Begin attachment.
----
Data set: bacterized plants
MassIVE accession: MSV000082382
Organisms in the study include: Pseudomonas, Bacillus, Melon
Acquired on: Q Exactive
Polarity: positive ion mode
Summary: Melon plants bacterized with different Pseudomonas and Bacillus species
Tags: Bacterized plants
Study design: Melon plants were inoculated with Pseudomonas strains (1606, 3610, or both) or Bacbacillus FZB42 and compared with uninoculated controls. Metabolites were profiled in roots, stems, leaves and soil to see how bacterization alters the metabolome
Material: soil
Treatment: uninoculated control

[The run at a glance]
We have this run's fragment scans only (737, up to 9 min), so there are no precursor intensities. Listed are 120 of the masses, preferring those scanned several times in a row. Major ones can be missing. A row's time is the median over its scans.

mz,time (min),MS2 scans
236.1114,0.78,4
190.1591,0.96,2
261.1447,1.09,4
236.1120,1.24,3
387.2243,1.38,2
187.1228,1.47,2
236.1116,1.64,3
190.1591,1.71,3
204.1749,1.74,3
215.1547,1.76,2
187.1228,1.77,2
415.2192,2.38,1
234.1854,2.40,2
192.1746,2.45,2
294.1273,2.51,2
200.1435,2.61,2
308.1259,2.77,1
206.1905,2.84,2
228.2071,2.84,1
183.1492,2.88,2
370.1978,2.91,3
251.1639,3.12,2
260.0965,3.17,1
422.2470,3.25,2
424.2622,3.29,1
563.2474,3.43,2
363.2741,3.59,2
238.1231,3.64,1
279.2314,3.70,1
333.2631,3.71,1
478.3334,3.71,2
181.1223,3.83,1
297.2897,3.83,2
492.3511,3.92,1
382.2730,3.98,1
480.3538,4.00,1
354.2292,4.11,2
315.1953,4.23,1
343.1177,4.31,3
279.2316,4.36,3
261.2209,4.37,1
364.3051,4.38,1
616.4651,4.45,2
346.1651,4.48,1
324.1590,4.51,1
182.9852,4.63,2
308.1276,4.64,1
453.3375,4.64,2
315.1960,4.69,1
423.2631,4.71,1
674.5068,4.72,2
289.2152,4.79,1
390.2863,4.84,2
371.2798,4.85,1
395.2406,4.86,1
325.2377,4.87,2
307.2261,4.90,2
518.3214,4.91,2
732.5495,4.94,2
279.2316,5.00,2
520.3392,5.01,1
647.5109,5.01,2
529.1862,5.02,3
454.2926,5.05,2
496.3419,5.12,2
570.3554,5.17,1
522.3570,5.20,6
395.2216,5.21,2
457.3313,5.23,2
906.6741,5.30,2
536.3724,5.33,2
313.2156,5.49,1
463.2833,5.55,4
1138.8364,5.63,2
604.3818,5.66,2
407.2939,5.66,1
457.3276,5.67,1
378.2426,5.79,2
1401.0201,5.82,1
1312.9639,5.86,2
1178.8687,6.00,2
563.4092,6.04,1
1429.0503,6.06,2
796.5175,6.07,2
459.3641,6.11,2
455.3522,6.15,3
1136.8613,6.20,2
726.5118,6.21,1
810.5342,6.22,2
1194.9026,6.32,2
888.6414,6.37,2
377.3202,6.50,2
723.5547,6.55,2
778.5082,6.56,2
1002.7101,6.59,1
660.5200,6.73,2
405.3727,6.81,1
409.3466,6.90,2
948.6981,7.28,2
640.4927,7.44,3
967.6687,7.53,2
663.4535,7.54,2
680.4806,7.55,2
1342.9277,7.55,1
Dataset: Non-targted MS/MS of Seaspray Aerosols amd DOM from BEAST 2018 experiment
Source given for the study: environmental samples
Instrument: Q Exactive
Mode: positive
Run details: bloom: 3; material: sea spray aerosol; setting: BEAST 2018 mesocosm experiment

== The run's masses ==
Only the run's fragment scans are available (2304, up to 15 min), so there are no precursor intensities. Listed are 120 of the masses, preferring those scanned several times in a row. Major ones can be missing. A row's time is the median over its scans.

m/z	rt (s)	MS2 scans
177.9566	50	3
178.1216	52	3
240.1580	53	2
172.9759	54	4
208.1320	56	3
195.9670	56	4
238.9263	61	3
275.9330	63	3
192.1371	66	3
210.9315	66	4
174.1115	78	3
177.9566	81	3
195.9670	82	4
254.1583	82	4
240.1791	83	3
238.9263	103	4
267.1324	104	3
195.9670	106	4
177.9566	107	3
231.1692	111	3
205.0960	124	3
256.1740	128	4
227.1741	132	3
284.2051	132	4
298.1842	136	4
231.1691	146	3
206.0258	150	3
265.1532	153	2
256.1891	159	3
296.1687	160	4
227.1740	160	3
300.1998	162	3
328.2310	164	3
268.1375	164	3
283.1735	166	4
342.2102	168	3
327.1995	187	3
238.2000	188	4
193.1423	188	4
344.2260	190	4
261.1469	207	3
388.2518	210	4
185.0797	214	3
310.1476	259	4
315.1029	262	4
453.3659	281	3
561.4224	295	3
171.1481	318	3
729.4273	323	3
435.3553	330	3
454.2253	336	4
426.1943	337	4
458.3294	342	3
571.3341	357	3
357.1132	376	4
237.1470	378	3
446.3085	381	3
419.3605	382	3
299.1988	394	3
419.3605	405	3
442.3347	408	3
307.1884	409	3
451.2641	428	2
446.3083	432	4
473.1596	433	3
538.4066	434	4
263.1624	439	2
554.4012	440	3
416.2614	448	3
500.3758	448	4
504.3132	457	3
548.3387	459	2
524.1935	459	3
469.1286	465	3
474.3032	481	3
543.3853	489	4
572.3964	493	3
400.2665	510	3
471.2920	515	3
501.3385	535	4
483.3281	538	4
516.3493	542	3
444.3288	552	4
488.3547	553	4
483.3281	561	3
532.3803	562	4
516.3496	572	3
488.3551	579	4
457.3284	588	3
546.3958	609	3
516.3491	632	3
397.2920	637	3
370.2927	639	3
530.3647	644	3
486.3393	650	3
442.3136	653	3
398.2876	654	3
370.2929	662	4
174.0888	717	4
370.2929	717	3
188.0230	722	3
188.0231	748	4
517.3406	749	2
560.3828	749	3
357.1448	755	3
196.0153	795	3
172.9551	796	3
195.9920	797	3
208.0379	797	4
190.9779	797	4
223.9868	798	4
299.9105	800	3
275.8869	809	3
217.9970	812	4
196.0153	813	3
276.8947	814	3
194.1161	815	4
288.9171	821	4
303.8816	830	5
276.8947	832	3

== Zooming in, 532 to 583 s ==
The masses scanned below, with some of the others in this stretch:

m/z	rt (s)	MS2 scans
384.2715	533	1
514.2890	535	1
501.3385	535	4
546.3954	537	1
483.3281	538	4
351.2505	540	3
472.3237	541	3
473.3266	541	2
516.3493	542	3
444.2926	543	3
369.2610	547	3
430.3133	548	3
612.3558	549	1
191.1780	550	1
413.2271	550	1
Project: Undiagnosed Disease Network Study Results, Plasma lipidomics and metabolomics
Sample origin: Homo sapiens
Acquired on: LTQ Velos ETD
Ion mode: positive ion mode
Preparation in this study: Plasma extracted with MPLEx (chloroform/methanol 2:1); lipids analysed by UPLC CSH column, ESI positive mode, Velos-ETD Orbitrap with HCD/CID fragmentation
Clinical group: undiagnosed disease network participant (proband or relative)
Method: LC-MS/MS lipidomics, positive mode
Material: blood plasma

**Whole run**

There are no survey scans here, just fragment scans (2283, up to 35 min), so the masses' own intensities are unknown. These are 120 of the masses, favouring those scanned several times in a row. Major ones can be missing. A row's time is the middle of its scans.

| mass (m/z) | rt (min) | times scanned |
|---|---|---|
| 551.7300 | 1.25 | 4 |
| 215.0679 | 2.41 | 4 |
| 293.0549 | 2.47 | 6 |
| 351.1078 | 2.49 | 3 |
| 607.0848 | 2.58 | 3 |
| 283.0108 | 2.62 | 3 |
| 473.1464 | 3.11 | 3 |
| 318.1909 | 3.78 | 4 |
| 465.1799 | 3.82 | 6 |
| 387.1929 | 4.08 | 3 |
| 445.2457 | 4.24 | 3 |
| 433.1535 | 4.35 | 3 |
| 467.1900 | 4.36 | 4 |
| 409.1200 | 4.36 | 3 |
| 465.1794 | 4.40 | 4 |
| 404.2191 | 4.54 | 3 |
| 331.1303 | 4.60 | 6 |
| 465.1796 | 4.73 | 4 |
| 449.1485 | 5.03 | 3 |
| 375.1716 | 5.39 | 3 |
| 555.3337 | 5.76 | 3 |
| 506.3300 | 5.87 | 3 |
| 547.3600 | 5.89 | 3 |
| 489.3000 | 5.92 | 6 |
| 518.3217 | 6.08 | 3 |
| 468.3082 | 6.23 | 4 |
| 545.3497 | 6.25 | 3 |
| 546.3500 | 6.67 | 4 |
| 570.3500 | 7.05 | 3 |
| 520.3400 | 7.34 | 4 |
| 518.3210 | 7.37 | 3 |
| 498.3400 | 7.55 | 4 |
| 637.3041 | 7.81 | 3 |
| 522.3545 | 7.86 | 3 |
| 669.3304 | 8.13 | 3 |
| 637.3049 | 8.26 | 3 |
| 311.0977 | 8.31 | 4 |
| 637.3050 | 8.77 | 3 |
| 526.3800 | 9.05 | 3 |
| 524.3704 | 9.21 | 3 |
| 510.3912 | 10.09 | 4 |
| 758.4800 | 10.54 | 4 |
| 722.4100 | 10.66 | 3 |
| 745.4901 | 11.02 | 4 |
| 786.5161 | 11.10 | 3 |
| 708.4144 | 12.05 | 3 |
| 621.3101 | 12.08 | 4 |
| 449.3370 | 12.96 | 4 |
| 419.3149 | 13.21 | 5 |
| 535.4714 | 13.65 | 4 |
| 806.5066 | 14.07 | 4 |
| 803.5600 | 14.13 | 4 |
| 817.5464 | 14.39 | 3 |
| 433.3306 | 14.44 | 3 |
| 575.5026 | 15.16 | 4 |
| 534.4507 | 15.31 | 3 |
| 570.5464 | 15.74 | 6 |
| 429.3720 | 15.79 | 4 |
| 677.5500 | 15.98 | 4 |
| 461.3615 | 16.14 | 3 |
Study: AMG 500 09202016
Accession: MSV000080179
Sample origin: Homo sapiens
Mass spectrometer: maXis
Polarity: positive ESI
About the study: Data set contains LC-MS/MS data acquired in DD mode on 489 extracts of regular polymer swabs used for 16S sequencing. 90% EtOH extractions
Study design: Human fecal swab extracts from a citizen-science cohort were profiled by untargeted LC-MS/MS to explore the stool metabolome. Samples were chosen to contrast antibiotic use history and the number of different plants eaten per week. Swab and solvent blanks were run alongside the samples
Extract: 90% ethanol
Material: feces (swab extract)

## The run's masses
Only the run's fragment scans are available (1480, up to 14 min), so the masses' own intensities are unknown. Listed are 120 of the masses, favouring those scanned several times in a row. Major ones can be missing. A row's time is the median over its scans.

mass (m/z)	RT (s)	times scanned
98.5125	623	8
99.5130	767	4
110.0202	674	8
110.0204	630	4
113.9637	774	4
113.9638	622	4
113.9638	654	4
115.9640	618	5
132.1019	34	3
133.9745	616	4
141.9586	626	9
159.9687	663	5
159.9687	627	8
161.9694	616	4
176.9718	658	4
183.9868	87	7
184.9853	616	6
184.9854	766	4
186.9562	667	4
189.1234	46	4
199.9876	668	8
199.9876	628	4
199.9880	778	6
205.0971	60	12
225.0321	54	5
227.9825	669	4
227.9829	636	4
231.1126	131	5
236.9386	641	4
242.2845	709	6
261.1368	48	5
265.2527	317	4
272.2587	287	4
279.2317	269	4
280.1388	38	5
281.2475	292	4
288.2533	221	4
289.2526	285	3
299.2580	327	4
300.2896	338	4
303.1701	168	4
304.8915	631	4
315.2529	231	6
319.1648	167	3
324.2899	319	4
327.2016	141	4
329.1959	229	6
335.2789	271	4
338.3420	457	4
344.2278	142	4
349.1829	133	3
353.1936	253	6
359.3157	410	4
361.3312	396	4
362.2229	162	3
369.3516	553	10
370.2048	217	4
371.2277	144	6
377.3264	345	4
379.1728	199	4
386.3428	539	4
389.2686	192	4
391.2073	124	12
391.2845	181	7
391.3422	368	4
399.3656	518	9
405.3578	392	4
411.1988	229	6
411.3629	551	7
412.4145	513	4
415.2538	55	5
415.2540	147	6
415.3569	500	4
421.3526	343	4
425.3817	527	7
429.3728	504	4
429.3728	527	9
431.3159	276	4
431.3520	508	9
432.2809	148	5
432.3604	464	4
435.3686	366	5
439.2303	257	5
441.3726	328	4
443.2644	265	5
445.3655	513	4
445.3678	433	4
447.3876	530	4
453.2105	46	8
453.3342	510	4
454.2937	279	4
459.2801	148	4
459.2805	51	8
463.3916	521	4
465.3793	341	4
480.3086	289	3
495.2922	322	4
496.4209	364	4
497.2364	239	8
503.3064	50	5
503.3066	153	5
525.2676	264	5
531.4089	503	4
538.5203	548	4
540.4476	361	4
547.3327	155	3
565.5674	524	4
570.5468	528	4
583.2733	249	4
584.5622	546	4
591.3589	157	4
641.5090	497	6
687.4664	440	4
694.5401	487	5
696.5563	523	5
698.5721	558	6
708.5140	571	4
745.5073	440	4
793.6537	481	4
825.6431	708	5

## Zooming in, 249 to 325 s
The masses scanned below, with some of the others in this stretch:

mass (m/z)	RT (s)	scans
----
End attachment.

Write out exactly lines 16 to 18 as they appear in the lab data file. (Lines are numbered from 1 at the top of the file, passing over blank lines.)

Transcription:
261.1447,1.09,4
236.1120,1.24,3
387.2243,1.38,2